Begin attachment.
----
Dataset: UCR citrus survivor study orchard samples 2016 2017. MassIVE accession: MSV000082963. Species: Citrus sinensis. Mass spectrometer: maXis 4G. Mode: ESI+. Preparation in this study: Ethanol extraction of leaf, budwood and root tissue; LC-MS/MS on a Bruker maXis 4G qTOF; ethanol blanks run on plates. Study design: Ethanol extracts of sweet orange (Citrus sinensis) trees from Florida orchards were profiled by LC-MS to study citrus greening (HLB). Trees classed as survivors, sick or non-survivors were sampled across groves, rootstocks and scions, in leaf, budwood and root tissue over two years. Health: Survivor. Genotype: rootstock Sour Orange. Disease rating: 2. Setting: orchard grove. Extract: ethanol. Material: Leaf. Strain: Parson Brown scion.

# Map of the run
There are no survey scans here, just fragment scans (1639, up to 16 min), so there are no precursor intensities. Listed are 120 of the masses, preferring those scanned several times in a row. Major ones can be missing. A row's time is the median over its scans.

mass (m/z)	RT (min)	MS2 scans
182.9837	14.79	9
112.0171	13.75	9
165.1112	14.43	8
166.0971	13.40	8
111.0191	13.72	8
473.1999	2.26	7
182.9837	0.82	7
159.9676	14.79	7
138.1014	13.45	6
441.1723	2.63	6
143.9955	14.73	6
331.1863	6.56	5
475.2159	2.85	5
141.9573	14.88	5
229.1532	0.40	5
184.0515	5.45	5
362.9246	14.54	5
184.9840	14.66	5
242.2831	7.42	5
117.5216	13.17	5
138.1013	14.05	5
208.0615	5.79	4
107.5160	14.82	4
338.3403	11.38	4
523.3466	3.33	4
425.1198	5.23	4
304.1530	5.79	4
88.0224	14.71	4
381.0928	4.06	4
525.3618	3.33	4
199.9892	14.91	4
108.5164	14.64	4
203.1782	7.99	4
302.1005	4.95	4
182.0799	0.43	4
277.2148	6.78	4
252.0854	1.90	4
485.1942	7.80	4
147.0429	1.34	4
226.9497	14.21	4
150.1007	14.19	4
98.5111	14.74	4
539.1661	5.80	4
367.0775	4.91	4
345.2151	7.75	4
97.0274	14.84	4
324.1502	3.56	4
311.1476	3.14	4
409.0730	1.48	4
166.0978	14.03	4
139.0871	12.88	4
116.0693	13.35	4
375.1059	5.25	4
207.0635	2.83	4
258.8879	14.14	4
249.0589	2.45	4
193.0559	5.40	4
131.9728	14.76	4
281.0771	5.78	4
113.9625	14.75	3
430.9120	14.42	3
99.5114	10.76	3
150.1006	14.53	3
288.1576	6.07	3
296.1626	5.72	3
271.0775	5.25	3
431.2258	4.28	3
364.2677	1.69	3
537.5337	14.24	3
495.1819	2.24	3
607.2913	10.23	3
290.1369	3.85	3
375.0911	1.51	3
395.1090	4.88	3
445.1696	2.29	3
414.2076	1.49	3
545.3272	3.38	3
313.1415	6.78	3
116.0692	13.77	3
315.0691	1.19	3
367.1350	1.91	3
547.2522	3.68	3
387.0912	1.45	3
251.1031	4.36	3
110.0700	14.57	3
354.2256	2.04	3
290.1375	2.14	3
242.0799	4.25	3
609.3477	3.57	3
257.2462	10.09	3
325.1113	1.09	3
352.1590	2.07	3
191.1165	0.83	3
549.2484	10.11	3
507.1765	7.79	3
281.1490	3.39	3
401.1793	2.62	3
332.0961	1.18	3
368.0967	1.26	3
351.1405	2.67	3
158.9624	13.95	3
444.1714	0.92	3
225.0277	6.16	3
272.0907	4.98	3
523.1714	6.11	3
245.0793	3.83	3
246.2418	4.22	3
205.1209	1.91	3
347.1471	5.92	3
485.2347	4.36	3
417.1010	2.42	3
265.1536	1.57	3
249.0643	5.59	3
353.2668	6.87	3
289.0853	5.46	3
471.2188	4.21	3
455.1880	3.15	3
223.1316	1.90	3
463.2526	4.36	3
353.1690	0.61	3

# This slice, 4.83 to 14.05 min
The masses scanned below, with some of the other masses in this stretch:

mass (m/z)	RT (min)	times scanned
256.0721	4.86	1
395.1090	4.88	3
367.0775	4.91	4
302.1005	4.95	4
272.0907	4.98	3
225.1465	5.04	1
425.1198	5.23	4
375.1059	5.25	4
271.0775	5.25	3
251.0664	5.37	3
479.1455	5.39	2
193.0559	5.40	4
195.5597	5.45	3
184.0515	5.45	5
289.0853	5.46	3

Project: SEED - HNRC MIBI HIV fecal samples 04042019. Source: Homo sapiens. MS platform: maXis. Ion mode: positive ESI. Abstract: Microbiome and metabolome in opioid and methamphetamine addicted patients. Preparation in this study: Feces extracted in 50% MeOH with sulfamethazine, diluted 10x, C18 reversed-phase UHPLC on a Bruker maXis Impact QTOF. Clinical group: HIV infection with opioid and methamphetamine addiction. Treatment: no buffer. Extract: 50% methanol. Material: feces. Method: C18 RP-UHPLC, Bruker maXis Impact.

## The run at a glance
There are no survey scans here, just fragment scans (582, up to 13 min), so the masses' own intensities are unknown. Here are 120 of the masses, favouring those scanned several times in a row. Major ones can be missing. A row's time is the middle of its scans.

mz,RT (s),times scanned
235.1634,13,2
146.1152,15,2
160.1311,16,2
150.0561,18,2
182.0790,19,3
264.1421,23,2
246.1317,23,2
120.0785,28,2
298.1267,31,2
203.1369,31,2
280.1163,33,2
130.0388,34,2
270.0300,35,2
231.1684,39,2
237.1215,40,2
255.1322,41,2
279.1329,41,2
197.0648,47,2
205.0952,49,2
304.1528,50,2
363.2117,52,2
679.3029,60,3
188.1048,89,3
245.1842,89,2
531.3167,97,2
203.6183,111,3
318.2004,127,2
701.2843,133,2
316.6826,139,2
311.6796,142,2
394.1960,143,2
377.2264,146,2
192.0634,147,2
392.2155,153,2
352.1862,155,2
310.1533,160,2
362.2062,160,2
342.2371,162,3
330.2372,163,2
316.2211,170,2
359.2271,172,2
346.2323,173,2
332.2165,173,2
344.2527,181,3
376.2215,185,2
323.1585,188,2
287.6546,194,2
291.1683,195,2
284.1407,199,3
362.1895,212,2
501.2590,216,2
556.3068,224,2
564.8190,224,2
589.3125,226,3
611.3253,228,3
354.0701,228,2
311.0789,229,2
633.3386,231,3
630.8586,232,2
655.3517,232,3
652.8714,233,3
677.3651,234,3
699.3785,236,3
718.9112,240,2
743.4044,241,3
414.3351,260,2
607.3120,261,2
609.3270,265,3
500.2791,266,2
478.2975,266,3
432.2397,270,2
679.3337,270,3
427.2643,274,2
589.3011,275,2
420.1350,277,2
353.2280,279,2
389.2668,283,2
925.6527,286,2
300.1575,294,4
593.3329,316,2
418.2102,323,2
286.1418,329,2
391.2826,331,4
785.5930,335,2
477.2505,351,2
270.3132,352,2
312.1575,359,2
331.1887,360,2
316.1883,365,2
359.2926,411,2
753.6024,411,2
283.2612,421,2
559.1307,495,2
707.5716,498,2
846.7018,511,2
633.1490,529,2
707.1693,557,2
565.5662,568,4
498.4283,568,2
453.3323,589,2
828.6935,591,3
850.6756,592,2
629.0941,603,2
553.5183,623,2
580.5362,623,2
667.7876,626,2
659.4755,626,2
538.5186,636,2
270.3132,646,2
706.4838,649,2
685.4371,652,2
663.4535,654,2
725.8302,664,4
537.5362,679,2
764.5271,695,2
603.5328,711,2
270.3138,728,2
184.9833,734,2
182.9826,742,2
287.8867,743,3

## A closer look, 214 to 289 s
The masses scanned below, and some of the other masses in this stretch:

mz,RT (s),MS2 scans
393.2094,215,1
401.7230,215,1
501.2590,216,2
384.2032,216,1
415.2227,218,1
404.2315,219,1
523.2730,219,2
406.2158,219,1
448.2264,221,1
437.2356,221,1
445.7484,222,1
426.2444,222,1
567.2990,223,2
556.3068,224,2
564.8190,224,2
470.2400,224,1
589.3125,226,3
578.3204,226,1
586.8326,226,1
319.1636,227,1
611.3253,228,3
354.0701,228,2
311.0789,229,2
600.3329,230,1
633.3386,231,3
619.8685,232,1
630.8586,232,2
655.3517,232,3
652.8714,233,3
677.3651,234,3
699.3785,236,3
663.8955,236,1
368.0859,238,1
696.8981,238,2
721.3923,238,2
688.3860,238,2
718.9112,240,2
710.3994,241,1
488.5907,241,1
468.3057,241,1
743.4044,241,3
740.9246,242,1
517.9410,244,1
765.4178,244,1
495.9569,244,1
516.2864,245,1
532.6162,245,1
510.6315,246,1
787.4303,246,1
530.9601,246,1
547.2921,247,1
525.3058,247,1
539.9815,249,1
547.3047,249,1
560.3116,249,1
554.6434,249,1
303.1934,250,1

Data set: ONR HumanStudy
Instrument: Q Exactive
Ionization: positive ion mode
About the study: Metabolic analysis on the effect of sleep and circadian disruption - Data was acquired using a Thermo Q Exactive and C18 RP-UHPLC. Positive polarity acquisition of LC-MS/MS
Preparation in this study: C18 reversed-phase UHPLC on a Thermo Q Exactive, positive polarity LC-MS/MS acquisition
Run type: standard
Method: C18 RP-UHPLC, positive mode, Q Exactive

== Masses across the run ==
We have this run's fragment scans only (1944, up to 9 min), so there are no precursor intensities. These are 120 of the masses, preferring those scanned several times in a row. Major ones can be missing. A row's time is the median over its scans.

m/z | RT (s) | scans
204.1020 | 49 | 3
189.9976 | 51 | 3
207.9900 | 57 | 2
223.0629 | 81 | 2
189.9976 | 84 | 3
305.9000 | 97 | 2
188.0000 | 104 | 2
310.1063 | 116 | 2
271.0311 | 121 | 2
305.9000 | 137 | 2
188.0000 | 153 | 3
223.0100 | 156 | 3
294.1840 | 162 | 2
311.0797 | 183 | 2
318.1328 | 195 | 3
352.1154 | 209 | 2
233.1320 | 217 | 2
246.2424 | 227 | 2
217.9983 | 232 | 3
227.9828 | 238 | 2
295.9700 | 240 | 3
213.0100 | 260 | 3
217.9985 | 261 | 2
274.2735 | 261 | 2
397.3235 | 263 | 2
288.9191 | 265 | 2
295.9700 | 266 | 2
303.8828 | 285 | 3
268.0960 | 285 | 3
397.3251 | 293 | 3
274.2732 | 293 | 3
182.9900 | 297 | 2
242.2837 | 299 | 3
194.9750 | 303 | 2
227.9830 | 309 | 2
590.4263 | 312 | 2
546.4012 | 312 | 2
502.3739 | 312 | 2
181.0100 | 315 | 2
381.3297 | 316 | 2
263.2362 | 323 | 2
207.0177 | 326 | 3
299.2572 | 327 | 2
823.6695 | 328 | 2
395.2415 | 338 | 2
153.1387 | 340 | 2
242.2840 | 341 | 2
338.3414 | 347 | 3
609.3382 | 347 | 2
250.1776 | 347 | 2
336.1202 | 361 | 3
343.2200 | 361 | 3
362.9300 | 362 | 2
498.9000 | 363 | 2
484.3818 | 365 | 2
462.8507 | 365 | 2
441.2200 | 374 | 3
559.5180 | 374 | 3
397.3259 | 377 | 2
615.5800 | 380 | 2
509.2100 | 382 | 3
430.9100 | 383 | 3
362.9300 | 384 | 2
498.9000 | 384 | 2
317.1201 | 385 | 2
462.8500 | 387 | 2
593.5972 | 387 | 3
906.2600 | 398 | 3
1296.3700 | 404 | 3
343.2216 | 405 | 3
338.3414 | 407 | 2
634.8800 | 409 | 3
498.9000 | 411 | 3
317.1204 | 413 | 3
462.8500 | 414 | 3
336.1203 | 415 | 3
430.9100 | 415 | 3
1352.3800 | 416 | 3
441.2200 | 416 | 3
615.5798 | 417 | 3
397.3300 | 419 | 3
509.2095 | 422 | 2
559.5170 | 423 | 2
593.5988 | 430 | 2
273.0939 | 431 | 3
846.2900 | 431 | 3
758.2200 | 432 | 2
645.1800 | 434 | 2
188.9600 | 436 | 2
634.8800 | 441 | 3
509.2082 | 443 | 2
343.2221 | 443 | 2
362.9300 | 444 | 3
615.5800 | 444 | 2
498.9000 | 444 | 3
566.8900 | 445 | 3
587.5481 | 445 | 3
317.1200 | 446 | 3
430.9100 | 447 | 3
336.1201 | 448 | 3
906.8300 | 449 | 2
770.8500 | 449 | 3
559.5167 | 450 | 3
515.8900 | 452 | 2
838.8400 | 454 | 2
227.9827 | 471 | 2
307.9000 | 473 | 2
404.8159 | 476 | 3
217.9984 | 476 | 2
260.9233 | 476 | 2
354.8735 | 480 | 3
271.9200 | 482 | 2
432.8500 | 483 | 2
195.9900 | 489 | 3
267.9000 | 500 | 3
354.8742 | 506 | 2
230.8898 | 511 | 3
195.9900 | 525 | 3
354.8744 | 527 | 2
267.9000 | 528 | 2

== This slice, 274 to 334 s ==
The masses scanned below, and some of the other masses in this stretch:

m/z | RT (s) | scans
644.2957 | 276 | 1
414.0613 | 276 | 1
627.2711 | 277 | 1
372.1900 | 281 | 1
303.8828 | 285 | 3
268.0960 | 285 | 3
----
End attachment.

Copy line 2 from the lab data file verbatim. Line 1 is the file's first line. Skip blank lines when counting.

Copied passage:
# Map of the run